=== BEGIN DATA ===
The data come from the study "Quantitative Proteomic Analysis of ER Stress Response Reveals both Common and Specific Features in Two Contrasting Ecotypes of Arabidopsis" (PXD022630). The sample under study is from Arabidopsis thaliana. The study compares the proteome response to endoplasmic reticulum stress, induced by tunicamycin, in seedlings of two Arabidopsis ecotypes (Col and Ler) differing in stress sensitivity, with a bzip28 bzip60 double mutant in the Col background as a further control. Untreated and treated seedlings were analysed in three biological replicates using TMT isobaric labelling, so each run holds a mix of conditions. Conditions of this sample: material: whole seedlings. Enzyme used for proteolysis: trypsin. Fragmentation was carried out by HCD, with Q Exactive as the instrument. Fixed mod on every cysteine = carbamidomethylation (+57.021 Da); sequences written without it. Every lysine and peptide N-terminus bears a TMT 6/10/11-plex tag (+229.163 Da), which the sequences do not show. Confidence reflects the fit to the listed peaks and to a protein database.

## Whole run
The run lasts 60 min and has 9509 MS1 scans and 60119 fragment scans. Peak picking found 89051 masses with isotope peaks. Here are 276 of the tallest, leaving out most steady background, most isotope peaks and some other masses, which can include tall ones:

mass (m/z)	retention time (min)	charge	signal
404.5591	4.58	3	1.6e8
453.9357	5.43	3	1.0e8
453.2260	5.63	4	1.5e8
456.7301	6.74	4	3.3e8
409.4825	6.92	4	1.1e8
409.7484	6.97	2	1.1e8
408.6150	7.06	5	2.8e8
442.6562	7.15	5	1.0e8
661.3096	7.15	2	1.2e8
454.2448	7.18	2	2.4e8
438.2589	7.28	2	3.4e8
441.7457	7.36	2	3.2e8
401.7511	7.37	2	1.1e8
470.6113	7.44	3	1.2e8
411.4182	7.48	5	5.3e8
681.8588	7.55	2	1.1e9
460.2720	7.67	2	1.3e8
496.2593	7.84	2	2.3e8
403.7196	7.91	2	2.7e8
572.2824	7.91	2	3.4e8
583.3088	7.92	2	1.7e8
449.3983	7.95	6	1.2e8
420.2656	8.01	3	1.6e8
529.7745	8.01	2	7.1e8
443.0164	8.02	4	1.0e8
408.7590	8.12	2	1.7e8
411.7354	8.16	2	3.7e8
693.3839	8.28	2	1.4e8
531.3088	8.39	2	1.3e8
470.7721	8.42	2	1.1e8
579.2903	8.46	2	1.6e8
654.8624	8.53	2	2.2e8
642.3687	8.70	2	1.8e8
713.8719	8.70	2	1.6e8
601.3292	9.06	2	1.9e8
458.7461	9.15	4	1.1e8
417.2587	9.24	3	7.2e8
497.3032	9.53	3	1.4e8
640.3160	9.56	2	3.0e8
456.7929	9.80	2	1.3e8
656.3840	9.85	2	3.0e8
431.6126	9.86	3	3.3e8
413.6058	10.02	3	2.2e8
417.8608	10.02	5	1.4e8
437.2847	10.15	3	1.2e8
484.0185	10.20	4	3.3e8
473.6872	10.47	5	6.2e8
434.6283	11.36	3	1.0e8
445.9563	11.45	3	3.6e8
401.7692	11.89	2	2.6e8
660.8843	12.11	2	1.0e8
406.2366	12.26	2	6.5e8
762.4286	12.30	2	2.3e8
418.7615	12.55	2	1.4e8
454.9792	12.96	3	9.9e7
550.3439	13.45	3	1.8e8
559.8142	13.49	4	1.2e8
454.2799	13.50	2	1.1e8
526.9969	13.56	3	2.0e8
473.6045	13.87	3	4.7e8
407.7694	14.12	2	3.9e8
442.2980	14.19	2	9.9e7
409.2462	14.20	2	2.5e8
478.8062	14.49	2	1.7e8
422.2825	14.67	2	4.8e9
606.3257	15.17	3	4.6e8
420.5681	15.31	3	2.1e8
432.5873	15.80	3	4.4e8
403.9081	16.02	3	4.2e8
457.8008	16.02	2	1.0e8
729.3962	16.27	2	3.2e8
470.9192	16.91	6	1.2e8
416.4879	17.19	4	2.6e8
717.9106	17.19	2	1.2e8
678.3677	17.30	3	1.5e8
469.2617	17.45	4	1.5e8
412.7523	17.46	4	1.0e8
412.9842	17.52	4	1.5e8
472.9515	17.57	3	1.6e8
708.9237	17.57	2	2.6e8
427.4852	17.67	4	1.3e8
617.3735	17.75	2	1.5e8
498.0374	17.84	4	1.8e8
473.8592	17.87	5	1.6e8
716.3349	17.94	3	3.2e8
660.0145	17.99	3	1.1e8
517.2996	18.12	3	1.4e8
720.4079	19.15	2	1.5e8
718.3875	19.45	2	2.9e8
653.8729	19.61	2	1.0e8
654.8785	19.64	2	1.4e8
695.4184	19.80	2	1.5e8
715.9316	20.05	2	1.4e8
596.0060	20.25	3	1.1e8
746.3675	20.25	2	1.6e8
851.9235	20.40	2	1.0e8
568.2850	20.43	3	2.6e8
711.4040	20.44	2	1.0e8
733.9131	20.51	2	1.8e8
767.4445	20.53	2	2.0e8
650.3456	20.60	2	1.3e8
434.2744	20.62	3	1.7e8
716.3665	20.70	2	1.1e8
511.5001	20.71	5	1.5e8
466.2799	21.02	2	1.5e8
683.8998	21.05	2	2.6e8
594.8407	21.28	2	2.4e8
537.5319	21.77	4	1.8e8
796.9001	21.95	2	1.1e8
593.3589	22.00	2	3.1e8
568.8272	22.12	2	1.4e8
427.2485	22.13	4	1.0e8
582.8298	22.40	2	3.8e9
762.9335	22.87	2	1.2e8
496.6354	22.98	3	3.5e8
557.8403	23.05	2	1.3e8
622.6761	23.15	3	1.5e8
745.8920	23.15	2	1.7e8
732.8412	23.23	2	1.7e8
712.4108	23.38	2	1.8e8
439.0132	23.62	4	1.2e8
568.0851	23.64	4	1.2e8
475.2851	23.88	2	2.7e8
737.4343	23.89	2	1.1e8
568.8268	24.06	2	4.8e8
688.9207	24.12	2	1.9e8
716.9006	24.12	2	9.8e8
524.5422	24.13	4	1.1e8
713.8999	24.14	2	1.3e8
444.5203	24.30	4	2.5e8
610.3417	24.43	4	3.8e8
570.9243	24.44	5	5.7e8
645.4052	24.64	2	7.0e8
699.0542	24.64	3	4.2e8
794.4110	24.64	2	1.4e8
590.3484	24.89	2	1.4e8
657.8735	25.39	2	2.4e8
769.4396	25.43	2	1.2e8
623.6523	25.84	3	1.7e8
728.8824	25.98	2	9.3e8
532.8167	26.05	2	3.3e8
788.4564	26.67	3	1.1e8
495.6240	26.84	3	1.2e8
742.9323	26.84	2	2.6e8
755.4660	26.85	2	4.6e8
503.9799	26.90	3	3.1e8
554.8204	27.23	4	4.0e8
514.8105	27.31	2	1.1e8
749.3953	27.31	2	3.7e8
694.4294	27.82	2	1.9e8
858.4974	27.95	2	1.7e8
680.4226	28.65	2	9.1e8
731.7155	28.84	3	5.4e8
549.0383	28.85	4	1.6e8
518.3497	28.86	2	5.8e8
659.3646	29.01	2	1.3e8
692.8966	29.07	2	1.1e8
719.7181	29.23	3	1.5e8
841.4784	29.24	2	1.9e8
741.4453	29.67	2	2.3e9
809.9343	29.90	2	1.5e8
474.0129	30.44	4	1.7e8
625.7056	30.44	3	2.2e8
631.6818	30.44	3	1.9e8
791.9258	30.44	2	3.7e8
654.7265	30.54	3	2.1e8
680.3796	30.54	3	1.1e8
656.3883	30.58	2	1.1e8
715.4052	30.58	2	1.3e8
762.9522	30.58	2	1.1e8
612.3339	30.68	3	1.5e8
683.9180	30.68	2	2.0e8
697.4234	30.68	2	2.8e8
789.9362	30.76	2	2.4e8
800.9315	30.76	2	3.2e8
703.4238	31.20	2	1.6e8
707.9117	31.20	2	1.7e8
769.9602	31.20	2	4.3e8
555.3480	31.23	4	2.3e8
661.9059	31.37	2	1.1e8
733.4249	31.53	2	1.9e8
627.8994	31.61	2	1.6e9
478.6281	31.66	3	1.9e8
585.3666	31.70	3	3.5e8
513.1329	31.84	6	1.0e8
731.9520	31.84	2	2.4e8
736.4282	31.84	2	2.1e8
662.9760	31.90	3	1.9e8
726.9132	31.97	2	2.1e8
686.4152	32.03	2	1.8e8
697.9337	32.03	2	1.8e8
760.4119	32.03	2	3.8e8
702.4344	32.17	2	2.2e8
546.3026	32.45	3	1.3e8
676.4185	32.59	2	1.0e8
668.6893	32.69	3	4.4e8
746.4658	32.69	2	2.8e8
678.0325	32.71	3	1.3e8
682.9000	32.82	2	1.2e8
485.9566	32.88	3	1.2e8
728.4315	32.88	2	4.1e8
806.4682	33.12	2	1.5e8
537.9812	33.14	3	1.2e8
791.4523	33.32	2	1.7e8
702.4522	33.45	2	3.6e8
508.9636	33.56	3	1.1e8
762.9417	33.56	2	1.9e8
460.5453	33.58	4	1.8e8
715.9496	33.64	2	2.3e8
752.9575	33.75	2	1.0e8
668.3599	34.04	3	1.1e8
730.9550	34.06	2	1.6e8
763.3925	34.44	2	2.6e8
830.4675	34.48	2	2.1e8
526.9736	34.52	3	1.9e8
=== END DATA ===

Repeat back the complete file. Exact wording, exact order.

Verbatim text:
The data come from the study "Quantitative Proteomic Analysis of ER Stress Response Reveals both Common and Specific Features in Two Contrasting Ecotypes of Arabidopsis" (PXD022630). The sample under study is from Arabidopsis thaliana. The study compares the proteome response to endoplasmic reticulum stress, induced by tunicamycin, in seedlings of two Arabidopsis ecotypes (Col and Ler) differing in stress sensitivity, with a bzip28 bzip60 double mutant in the Col background as a further control. Untreated and treated seedlings were analysed in three biological replicates using TMT isobaric labelling, so each run holds a mix of conditions. Conditions of this sample: material: whole seedlings. Enzyme used for proteolysis: trypsin. Fragmentation was carried out by HCD, with Q Exactive as the instrument. Fixed mod on every cysteine = carbamidomethylation (+57.021 Da); sequences written without it. Every lysine and peptide N-terminus bears a TMT 6/10/11-plex tag (+229.163 Da), which the sequences do not show. Confidence reflects the fit to the listed peaks and to a protein database.

## Whole run
The run lasts 60 min and has 9509 MS1 scans and 60119 fragment scans. Peak picking found 89051 masses with isotope peaks. Here are 276 of the tallest, leaving out most steady background, most isotope peaks and some other masses, which can include tall ones:

mass (m/z)	retention time (min)	charge	signal
404.5591	4.58	3	1.6e8
453.9357	5.43	3	1.0e8
453.2260	5.63	4	1.5e8
456.7301	6.74	4	3.3e8
409.4825	6.92	4	1.1e8
409.7484	6.97	2	1.1e8
408.6150	7.06	5	2.8e8
442.6562	7.15	5	1.0e8
661.3096	7.15	2	1.2e8
454.2448	7.18	2	2.4e8
438.2589	7.28	2	3.4e8
441.7457	7.36	2	3.2e8
401.7511	7.37	2	1.1e8
470.6113	7.44	3	1.2e8
411.4182	7.48	5	5.3e8
681.8588	7.55	2	1.1e9
460.2720	7.67	2	1.3e8
496.2593	7.84	2	2.3e8
403.7196	7.91	2	2.7e8
572.2824	7.91	2	3.4e8
583.3088	7.92	2	1.7e8
449.3983	7.95	6	1.2e8
420.2656	8.01	3	1.6e8
529.7745	8.01	2	7.1e8
443.0164	8.02	4	1.0e8
408.7590	8.12	2	1.7e8
411.7354	8.16	2	3.7e8
693.3839	8.28	2	1.4e8
531.3088	8.39	2	1.3e8
470.7721	8.42	2	1.1e8
579.2903	8.46	2	1.6e8
654.8624	8.53	2	2.2e8
642.3687	8.70	2	1.8e8
713.8719	8.70	2	1.6e8
601.3292	9.06	2	1.9e8
458.7461	9.15	4	1.1e8
417.2587	9.24	3	7.2e8
497.3032	9.53	3	1.4e8
640.3160	9.56	2	3.0e8
456.7929	9.80	2	1.3e8
656.3840	9.85	2	3.0e8
431.6126	9.86	3	3.3e8
413.6058	10.02	3	2.2e8
417.8608	10.02	5	1.4e8
437.2847	10.15	3	1.2e8
484.0185	10.20	4	3.3e8
473.6872	10.47	5	6.2e8
434.6283	11.36	3	1.0e8
445.9563	11.45	3	3.6e8
401.7692	11.89	2	2.6e8
660.8843	12.11	2	1.0e8
406.2366	12.26	2	6.5e8
762.4286	12.30	2	2.3e8
418.7615	12.55	2	1.4e8
454.9792	12.96	3	9.9e7
550.3439	13.45	3	1.8e8
559.8142	13.49	4	1.2e8
454.2799	13.50	2	1.1e8
526.9969	13.56	3	2.0e8
473.6045	13.87	3	4.7e8
407.7694	14.12	2	3.9e8
442.2980	14.19	2	9.9e7
409.2462	14.20	2	2.5e8
478.8062	14.49	2	1.7e8
422.2825	14.67	2	4.8e9
606.3257	15.17	3	4.6e8
420.5681	15.31	3	2.1e8
432.5873	15.80	3	4.4e8
403.9081	16.02	3	4.2e8
457.8008	16.02	2	1.0e8
729.3962	16.27	2	3.2e8
470.9192	16.91	6	1.2e8
416.4879	17.19	4	2.6e8
717.9106	17.19	2	1.2e8
678.3677	17.30	3	1.5e8
469.2617	17.45	4	1.5e8
412.7523	17.46	4	1.0e8
412.9842	17.52	4	1.5e8
472.9515	17.57	3	1.6e8
708.9237	17.57	2	2.6e8
427.4852	17.67	4	1.3e8
617.3735	17.75	2	1.5e8
498.0374	17.84	4	1.8e8
473.8592	17.87	5	1.6e8
716.3349	17.94	3	3.2e8
660.0145	17.99	3	1.1e8
517.2996	18.12	3	1.4e8
720.4079	19.15	2	1.5e8
718.3875	19.45	2	2.9e8
653.8729	19.61	2	1.0e8
654.8785	19.64	2	1.4e8
695.4184	19.80	2	1.5e8
715.9316	20.05	2	1.4e8
596.0060	20.25	3	1.1e8
746.3675	20.25	2	1.6e8
851.9235	20.40	2	1.0e8
568.2850	20.43	3	2.6e8
711.4040	20.44	2	1.0e8
733.9131	20.51	2	1.8e8
767.4445	20.53	2	2.0e8
650.3456	20.60	2	1.3e8
434.2744	20.62	3	1.7e8
716.3665	20.70	2	1.1e8
511.5001	20.71	5	1.5e8
466.2799	21.02	2	1.5e8
683.8998	21.05	2	2.6e8
594.8407	21.28	2	2.4e8
537.5319	21.77	4	1.8e8
796.9001	21.95	2	1.1e8
593.3589	22.00	2	3.1e8
568.8272	22.12	2	1.4e8
427.2485	22.13	4	1.0e8
582.8298	22.40	2	3.8e9
762.9335	22.87	2	1.2e8
496.6354	22.98	3	3.5e8
557.8403	23.05	2	1.3e8
622.6761	23.15	3	1.5e8
745.8920	23.15	2	1.7e8
732.8412	23.23	2	1.7e8
712.4108	23.38	2	1.8e8
439.0132	23.62	4	1.2e8
568.0851	23.64	4	1.2e8
475.2851	23.88	2	2.7e8
737.4343	23.89	2	1.1e8
568.8268	24.06	2	4.8e8
688.9207	24.12	2	1.9e8
716.9006	24.12	2	9.8e8
524.5422	24.13	4	1.1e8
713.8999	24.14	2	1.3e8
444.5203	24.30	4	2.5e8
610.3417	24.43	4	3.8e8
570.9243	24.44	5	5.7e8
645.4052	24.64	2	7.0e8
699.0542	24.64	3	4.2e8
794.4110	24.64	2	1.4e8
590.3484	24.89	2	1.4e8
657.8735	25.39	2	2.4e8
769.4396	25.43	2	1.2e8
623.6523	25.84	3	1.7e8
728.8824	25.98	2	9.3e8
532.8167	26.05	2	3.3e8
788.4564	26.67	3	1.1e8
495.6240	26.84	3	1.2e8
742.9323	26.84	2	2.6e8
755.4660	26.85	2	4.6e8
503.9799	26.90	3	3.1e8
554.8204	27.23	4	4.0e8
514.8105	27.31	2	1.1e8
749.3953	27.31	2	3.7e8
694.4294	27.82	2	1.9e8
858.4974	27.95	2	1.7e8
680.4226	28.65	2	9.1e8
731.7155	28.84	3	5.4e8
549.0383	28.85	4	1.6e8
518.3497	28.86	2	5.8e8
659.3646	29.01	2	1.3e8
692.8966	29.07	2	1.1e8
719.7181	29.23	3	1.5e8
841.4784	29.24	2	1.9e8
741.4453	29.67	2	2.3e9
809.9343	29.90	2	1.5e8
474.0129	30.44	4	1.7e8
625.7056	30.44	3	2.2e8
631.6818	30.44	3	1.9e8
791.9258	30.44	2	3.7e8
654.7265	30.54	3	2.1e8
680.3796	30.54	3	1.1e8
656.3883	30.58	2	1.1e8
715.4052	30.58	2	1.3e8
762.9522	30.58	2	1.1e8
612.3339	30.68	3	1.5e8
683.9180	30.68	2	2.0e8
697.4234	30.68	2	2.8e8
789.9362	30.76	2	2.4e8
800.9315	30.76	2	3.2e8
703.4238	31.20	2	1.6e8
707.9117	31.20	2	1.7e8
769.9602	31.20	2	4.3e8
555.3480	31.23	4	2.3e8
661.9059	31.37	2	1.1e8
733.4249	31.53	2	1.9e8
627.8994	31.61	2	1.6e9
478.6281	31.66	3	1.9e8
585.3666	31.70	3	3.5e8
513.1329	31.84	6	1.0e8
731.9520	31.84	2	2.4e8
736.4282	31.84	2	2.1e8
662.9760	31.90	3	1.9e8
726.9132	31.97	2	2.1e8
686.4152	32.03	2	1.8e8
697.9337	32.03	2	1.8e8
760.4119	32.03	2	3.8e8
702.4344	32.17	2	2.2e8
546.3026	32.45	3	1.3e8
676.4185	32.59	2	1.0e8
668.6893	32.69	3	4.4e8
746.4658	32.69	2	2.8e8
678.0325	32.71	3	1.3e8
682.9000	32.82	2	1.2e8
485.9566	32.88	3	1.2e8
728.4315	32.88	2	4.1e8
806.4682	33.12	2	1.5e8
537.9812	33.14	3	1.2e8
791.4523	33.32	2	1.7e8
702.4522	33.45	2	3.6e8
508.9636	33.56	3	1.1e8
762.9417	33.56	2	1.9e8
460.5453	33.58	4	1.8e8
715.9496	33.64	2	2.3e8
752.9575	33.75	2	1.0e8
668.3599	34.04	3	1.1e8
730.9550	34.06	2	1.6e8
763.3925	34.44	2	2.6e8
830.4675	34.48	2	2.1e8
526.9736	34.52	3	1.9e8